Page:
Hydro-fracture in the laboratory (NERC): Linking fracture networks to permeability and seismicity using rock physics as a laboratory tool
- Dr Philip Benson (PI)
This project presents a new method for simulating hydro-fracture in a controlled laboratory environment in which key parameters of stress, anisotropy and fluid activity (temperature/acidity) may be measured and controlled in order to test current hypotheses and theories on fluid-driven fracture mechanics. The method is essentially a variation of the classic thick-walled cylinder test using an over-pressurized bore to fracture an outer shell (specimen) in tension. Unlike previous versions, the entire assembly is encased in a rubber jacket fitted with ports for Acoustic Emission to monitor fracture development and measure the fluid through the freshly generated tensile fracture. The assembly is mounted in a triaxial vessel allowing a range of pressure/temperatures to ~4km reservoir depths to be simulated.
Two hypotheses are tested: (1), stress and anisotropy has a key influence on the fracture pattern produced and, (2), the swarm of AE location follow a diffusion pattern. The study concludes that anisotropy exerts a significant control on fracture characteristics and the pressures required to achieve failure. In general, the hydro-mechanical characteristics of the fracture process in Nash Point Shale are similar for both normal and parallel bedding: maximum fluid injection pressure is followed by a rapid fluid pressure decay and an oscillation phase. However, when testing samples with normal bedding orientation, significantly higher fluid pressures were required to initiate hydraulic fracture normal to bedding. With increasing confining pressure the ratio of the required fluid pressure between Short-Transverse and Divider orientation did not change over the tested pressure range, suggesting that the effect of anisotropy does not diminishes at elevated pressures. From radial deformation behaviour and AE activity in samples with normal bedding, it may additionally be concluded that once the fracture reaches the outer sample edge (radially, divider orientation), propagation still continues in the vertically sense, but in the arrester orientation.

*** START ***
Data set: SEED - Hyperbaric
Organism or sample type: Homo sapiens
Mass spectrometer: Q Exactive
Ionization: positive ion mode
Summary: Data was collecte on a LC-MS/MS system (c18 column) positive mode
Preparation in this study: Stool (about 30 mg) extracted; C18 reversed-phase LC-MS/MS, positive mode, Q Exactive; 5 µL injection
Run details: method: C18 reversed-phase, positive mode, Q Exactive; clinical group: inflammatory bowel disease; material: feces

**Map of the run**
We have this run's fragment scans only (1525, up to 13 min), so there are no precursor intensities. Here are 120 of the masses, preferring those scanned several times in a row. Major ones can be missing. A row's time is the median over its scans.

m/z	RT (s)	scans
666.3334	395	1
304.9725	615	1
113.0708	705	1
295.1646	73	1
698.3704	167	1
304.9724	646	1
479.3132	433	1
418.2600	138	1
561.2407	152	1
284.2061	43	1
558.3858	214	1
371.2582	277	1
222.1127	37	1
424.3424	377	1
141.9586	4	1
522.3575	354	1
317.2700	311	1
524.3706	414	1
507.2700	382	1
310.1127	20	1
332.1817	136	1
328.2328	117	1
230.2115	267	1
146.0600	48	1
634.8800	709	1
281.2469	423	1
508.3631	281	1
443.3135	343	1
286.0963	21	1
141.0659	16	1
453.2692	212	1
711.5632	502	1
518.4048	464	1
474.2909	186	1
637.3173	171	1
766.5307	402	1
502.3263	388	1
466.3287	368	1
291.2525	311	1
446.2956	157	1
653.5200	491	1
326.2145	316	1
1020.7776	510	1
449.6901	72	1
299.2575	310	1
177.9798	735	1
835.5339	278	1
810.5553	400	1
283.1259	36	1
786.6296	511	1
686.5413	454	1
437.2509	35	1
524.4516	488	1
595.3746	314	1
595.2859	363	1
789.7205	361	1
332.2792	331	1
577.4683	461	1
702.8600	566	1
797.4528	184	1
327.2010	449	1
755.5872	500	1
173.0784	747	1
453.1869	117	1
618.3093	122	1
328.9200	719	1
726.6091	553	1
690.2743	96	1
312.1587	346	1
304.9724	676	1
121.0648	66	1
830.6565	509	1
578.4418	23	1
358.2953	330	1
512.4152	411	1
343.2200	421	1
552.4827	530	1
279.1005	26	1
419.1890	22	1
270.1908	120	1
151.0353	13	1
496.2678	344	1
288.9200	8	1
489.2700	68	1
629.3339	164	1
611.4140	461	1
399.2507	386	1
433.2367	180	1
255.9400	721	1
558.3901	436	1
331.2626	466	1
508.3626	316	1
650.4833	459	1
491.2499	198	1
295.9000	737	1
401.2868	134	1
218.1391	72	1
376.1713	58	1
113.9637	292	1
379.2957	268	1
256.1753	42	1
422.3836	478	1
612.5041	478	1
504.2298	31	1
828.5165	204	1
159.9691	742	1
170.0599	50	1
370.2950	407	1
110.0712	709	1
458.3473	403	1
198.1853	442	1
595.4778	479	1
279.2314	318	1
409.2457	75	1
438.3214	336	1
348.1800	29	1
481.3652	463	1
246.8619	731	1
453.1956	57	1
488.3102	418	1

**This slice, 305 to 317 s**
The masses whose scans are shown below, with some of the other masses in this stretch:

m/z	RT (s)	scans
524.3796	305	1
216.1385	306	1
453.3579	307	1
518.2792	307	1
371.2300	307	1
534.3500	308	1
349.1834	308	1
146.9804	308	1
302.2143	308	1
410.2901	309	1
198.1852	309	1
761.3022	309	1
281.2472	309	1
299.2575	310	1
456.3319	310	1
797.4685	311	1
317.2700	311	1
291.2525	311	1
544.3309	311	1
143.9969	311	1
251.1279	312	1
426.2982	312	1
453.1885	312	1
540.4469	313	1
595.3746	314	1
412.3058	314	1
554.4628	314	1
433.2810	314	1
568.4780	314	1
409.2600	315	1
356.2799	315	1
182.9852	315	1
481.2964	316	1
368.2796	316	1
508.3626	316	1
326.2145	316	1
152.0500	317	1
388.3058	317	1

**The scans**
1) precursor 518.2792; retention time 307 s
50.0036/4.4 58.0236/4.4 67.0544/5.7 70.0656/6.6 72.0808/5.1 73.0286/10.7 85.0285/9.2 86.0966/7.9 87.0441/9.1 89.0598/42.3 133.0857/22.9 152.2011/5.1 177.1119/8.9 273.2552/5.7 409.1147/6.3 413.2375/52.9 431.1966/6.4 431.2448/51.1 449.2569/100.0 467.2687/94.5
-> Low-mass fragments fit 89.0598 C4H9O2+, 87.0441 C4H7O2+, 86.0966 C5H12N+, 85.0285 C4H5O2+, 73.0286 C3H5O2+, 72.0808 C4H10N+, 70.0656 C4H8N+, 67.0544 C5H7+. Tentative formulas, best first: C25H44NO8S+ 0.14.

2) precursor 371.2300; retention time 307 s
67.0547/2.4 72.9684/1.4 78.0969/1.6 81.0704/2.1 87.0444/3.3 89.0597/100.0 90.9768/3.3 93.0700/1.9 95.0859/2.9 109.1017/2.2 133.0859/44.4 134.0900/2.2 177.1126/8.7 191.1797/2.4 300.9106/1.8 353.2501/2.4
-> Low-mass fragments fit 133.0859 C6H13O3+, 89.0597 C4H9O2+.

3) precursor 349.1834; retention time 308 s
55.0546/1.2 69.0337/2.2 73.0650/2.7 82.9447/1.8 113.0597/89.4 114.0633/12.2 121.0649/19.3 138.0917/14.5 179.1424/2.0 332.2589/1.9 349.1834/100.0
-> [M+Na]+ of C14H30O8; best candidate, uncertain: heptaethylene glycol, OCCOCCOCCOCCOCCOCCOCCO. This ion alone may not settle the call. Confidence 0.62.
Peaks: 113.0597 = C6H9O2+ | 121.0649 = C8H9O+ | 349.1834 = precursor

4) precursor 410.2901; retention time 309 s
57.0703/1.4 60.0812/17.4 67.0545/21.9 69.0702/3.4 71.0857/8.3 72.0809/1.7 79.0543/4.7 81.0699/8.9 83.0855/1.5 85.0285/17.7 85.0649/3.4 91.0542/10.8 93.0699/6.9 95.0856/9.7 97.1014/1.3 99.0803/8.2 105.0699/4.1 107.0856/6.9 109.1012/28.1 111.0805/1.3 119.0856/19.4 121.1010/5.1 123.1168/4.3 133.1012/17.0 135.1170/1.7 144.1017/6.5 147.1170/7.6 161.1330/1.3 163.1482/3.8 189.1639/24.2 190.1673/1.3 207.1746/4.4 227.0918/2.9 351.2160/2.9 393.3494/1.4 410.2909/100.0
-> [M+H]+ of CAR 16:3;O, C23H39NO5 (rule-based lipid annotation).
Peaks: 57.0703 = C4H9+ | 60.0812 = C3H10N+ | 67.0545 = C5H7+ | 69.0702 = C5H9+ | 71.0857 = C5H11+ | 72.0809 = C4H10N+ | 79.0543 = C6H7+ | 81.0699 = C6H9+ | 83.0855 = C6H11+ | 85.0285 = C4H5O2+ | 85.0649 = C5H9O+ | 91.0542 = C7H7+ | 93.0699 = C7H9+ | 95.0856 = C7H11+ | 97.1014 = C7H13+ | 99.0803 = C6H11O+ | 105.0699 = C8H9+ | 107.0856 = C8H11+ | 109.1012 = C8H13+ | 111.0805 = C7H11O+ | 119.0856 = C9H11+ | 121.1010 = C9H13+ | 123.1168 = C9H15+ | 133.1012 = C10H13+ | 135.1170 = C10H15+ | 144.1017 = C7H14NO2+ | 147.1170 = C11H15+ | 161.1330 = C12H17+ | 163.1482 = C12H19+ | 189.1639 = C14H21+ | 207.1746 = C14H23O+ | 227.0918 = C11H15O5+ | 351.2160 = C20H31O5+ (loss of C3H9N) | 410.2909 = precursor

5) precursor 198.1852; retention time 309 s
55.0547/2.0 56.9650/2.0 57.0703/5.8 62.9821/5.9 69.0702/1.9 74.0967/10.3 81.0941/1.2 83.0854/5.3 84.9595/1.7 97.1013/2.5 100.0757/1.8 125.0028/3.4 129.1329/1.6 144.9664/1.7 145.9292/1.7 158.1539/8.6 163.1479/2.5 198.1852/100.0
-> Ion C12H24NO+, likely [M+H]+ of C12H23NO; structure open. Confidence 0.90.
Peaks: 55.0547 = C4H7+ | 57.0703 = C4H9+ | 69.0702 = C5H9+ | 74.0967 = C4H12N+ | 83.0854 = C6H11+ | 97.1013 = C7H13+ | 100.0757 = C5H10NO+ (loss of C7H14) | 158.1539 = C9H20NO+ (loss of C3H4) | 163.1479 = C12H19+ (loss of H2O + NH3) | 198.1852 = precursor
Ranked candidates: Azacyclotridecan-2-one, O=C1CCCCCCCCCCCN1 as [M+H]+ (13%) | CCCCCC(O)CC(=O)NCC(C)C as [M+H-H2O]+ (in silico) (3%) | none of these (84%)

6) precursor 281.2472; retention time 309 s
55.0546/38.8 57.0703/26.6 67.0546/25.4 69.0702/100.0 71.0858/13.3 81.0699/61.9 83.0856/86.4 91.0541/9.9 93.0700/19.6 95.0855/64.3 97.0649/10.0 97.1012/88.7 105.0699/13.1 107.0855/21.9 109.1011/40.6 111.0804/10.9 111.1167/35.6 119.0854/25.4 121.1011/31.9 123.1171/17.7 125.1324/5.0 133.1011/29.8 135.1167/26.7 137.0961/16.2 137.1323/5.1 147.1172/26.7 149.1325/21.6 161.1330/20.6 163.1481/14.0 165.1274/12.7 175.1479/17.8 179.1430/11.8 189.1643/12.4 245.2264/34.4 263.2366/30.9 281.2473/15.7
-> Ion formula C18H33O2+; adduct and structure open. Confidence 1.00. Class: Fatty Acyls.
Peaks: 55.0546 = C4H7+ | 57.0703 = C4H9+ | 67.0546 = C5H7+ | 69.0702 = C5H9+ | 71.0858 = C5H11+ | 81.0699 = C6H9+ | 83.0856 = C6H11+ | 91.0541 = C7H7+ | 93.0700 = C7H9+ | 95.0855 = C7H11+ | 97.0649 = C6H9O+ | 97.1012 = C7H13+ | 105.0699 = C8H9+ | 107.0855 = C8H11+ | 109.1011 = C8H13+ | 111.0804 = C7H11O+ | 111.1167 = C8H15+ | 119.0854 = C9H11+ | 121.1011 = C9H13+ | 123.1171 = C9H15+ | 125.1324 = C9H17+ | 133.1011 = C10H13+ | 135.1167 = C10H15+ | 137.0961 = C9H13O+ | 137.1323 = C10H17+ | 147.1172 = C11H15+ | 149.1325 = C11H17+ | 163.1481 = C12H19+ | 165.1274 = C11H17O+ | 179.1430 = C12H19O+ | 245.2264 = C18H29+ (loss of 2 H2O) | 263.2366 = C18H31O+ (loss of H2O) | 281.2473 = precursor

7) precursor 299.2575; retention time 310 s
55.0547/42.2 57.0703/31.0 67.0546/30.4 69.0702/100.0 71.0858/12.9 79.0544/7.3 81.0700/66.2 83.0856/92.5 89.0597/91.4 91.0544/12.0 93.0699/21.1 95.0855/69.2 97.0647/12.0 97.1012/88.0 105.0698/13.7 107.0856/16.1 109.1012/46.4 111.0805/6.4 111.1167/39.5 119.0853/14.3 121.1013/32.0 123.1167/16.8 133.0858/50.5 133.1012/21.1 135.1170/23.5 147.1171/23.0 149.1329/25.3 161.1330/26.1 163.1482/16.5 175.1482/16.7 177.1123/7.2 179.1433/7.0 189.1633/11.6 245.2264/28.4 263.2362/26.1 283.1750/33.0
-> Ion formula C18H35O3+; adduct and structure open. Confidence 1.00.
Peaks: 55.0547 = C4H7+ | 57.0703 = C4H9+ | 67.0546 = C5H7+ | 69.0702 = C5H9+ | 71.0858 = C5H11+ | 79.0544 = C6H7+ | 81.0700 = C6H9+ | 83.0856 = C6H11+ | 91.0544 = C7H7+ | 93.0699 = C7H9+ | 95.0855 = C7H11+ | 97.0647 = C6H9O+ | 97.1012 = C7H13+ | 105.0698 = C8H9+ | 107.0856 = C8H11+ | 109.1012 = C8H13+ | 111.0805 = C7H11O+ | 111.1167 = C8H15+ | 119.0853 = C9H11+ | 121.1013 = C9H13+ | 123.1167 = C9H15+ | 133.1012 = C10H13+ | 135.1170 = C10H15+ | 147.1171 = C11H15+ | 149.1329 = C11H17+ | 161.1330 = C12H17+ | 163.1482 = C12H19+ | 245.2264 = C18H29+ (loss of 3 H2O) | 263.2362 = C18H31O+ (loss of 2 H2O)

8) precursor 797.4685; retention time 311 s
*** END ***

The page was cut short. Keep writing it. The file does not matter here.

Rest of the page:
|Effective start/end date||1/09/14 → 1/10/18|
- University of Portsmouth (lead)
- P.D.F. Limited
- Natural Environment Research Council: £83,515.00
Hydro-fracture in the laboratory: Linking fracture networks to permeability and seismicity using rock physics as a laboratory tool
Natural Environment Research Council: £83,515.00
1/09/14 → 31/08/18
Funding: R: Studentship › Award